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Retirement Tips from a One-Year Veteran

Whenever I haven’t seen someone in a while, I can anticipate what that person will say: “How’s retirement going?”

“Great!” I say almost with a twinge of guilt, because the last year has been very fulfilling and very full.

Since today is the second First Day of School that I could stay home from teaching and counseling, I’ve been reflecting some about Seven Ways to Make Retirement Rewarding.

  • Allow some down time. At the end of every school year I always needed a couple weeks to get good sleep and to unwind after the demands of getting high school seniors graduated. However, when I retired, there was some grieving to be done, too. I was leaving behind 26 years of coaching students, and I no longer had the teacher identity. Take some time to think through and process the memories of your work life.

  • Plan a trip. I did not want to be sitting alone in a quiet house when school started up the next fall. So, Craig and I planned a dream vacation–an Alaskan cruise. We loved every minute and fell in love with the small towns and stunning landscape. Retirement is something to be celebrated–treat yourself to even just a couple days somewhere.

  • Take care of your home. You may now have time to work on needed repairs for your home. It’s a good idea to get it in shape for your later years, when you may not be physically able to do the hard work. We seemingly have a mile-long list of things we’ve done in the last year…and still have a handful of things left. However, we feel it’s a good investment in our home, since we’ll be here for what we hope will be the rest of our lives.

  • Don’t go crazy financially. My son-in-law, who is a financial advisor, told me not to go crazy financially when I retired. Now that I’ve taken several trips and taken on numerous house projects, I can see how easily that can happen. You have free time–so you think, Why not? But you have to be cautious when living on a fixed income, so it is prudent to plan for large expenditures to make sure you don’t extend yourself.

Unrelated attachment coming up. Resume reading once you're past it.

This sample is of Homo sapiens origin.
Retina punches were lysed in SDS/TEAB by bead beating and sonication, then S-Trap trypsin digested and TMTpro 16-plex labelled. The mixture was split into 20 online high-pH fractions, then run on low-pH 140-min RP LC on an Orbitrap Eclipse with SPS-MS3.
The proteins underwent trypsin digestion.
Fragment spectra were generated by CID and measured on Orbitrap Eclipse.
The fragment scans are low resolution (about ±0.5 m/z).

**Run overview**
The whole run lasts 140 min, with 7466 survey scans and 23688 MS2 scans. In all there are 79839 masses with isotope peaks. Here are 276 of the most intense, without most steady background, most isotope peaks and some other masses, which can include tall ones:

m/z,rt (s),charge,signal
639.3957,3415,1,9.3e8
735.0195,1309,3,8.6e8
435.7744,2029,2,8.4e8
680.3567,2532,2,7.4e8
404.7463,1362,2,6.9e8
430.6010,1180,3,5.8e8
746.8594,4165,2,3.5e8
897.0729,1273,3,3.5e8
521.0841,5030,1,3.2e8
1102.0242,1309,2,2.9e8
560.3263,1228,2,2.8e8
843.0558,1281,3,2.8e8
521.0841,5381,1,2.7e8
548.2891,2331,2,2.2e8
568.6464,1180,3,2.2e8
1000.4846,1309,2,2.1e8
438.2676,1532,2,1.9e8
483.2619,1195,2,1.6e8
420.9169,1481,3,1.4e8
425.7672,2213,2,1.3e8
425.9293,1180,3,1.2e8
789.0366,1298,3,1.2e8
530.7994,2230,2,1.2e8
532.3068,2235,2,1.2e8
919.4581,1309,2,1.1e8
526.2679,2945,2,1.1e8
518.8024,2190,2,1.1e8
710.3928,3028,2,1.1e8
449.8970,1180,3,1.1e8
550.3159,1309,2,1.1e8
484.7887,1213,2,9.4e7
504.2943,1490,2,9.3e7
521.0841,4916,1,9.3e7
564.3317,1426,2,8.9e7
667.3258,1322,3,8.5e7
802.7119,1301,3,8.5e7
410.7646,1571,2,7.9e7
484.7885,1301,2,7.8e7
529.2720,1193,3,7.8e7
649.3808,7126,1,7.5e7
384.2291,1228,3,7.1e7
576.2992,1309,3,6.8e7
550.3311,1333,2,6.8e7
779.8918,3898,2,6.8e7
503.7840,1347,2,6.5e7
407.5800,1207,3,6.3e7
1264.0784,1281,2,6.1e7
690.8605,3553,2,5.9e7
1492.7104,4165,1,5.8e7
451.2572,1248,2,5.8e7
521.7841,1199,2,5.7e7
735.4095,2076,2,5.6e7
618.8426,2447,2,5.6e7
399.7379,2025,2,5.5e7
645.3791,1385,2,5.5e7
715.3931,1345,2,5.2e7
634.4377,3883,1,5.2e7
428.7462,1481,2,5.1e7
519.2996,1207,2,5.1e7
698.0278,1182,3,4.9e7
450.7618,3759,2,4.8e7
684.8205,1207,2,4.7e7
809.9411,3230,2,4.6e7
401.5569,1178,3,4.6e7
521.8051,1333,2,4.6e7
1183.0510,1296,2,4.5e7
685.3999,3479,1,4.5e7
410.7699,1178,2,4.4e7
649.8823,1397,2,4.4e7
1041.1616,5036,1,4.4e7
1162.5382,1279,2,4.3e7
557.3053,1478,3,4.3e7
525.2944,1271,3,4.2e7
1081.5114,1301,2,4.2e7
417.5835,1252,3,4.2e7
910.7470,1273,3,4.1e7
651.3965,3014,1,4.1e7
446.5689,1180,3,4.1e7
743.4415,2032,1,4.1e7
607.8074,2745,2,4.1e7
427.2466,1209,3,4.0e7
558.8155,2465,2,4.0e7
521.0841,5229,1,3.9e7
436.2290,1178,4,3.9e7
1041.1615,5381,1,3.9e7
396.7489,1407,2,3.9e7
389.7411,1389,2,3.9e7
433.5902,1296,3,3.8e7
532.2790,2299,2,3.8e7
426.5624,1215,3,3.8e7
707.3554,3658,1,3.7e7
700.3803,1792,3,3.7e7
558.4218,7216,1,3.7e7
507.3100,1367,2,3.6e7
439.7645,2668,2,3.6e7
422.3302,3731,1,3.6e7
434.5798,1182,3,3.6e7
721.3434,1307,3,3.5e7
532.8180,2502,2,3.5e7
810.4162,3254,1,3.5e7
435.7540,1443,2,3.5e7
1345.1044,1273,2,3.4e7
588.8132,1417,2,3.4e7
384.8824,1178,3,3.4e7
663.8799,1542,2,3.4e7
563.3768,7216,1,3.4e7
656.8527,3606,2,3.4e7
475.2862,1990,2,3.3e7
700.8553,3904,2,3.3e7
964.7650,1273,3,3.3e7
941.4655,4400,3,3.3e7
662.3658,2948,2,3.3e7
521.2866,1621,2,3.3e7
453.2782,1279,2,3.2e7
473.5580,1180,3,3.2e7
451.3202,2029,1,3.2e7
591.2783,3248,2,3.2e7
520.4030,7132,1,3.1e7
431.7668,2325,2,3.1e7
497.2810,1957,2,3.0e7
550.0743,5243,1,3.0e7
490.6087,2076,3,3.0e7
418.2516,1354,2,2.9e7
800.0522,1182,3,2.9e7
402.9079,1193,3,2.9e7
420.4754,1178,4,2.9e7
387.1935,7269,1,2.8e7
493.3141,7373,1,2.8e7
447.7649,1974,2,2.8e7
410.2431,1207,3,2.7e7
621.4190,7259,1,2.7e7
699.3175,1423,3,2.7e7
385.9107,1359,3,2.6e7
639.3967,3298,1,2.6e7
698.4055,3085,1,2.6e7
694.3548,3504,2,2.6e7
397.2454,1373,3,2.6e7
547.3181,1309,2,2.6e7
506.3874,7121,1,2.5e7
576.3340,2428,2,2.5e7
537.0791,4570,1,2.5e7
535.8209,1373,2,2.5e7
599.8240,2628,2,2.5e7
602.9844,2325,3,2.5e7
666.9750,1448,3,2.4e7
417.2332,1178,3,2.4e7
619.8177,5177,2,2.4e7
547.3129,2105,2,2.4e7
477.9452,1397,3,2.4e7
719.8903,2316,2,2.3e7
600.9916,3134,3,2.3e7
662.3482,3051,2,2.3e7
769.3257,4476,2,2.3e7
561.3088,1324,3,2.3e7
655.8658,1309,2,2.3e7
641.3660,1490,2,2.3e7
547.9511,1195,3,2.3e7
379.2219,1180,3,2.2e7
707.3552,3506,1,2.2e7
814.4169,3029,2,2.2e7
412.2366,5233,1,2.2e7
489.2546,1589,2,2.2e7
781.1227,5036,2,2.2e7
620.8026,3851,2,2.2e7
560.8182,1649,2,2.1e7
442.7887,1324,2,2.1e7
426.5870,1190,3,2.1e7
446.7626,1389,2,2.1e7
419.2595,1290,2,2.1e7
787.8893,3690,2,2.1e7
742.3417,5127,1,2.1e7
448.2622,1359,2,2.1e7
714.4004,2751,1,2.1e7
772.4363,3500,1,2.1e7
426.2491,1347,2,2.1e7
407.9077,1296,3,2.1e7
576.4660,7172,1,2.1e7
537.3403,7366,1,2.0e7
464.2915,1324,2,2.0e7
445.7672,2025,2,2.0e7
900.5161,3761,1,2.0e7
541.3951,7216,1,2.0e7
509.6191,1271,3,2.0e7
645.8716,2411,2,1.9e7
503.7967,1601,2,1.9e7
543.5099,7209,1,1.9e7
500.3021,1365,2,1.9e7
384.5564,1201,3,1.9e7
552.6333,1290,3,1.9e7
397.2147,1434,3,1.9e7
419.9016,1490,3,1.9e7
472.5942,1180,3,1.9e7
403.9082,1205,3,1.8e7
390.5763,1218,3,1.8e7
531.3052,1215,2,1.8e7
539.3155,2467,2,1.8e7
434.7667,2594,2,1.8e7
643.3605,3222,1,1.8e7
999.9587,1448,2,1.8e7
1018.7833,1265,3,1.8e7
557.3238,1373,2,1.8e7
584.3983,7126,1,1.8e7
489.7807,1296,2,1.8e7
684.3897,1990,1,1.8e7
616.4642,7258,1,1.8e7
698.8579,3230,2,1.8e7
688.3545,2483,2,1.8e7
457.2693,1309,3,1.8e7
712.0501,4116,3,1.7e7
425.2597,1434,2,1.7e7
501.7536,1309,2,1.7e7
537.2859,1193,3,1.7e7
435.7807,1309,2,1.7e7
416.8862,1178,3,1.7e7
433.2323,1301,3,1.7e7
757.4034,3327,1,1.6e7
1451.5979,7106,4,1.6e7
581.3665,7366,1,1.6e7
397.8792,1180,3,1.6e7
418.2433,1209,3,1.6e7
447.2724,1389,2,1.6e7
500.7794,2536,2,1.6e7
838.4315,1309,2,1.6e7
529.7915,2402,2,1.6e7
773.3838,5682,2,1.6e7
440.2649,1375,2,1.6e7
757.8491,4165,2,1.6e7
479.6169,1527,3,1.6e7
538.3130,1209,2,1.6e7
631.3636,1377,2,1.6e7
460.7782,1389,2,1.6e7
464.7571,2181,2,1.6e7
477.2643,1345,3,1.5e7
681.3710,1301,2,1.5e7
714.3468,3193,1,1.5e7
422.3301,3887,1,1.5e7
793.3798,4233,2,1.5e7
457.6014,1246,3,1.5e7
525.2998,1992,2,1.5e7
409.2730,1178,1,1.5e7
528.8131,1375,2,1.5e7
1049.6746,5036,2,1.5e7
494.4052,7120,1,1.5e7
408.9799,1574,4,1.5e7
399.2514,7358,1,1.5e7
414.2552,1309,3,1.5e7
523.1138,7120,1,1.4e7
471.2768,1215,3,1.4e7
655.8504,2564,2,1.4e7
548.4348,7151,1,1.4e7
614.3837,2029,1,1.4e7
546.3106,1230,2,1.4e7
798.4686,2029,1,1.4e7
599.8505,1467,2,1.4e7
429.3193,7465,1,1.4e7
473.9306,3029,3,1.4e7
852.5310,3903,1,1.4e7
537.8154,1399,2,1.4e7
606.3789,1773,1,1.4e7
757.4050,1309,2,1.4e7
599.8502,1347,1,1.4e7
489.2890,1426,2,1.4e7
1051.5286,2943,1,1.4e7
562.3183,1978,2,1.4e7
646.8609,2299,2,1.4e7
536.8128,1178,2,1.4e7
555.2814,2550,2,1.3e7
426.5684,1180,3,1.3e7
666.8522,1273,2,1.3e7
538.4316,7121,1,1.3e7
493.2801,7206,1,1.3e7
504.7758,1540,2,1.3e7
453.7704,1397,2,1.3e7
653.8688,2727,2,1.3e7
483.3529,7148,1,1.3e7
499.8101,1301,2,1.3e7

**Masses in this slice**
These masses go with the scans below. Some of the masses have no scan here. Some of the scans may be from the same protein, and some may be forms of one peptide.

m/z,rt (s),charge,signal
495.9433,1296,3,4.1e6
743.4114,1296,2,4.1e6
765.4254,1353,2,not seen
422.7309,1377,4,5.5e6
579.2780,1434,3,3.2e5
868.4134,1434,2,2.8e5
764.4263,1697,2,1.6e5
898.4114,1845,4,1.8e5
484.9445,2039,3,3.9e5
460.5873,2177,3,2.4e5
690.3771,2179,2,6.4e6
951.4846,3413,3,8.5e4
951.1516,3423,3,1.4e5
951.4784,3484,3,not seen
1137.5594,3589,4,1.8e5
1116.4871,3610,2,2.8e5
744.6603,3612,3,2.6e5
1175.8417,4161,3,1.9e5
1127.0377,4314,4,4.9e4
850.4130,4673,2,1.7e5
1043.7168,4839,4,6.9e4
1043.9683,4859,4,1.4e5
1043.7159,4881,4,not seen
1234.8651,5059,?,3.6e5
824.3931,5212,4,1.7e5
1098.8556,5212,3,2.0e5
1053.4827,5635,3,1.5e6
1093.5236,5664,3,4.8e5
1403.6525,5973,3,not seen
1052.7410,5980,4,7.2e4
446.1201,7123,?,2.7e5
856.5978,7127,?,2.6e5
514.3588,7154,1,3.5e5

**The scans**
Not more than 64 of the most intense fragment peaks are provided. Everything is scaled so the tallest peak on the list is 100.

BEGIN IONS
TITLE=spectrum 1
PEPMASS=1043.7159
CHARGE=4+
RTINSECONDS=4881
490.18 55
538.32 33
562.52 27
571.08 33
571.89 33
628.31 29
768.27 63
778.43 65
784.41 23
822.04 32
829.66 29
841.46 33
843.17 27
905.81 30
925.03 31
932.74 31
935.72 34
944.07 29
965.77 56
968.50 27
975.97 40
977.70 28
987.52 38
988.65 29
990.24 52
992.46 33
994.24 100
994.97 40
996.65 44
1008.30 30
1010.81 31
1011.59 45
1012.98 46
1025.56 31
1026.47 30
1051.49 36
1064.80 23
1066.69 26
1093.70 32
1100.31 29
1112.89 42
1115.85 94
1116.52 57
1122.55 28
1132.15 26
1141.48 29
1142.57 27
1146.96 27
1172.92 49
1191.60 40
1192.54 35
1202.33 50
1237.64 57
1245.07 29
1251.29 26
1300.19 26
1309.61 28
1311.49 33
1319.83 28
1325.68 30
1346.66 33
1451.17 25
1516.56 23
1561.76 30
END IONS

• Re-think your life’s purpose. I knew that God clearly had called me to teach. However, I also know that he called me to write, so I easily transitioned into writing. In fact, I wrote three complete books this year (scheduled for release this fall and next year). Some people, though, don’t have a plan for the next phase of their lives and just let life happen to them.

  • Consider new ministry and volunteer opportunities. If you don’t have the demands of a full-time job anymore, you might find that working for your church or a para-church organization or nonprofit will give you a great reason to get up in the morning. It feels really good using your giftings to help others. My brother- and sister-in-law drive nearly an hour to our little town in the Sierra Valley to volunteer at the museum. They’ve put a lot of grunt work into restoring an old building into a wonderful gathering place that also holds the museum, city offices, and the senior thrift store. Similarly, you could find a niche that brings you a sense of reward.

  • Take care of your health. If you’re not as physically active as before, you might find yourself gaining weight and becoming stiff and sore. Retirement is a great time to begin healthy eating habits and starting new exercise patterns. We bought kayaks last fall and have been enjoying paddling around the lakes that surround our mountain valley.

Retirement is a wonderful opportunity to learn, explore, and serve. I love this promise given to Naomi after her husband and sons died: “He will renew your life and sustain you in your old age” (Ruth 4:15). Praying you find your new you.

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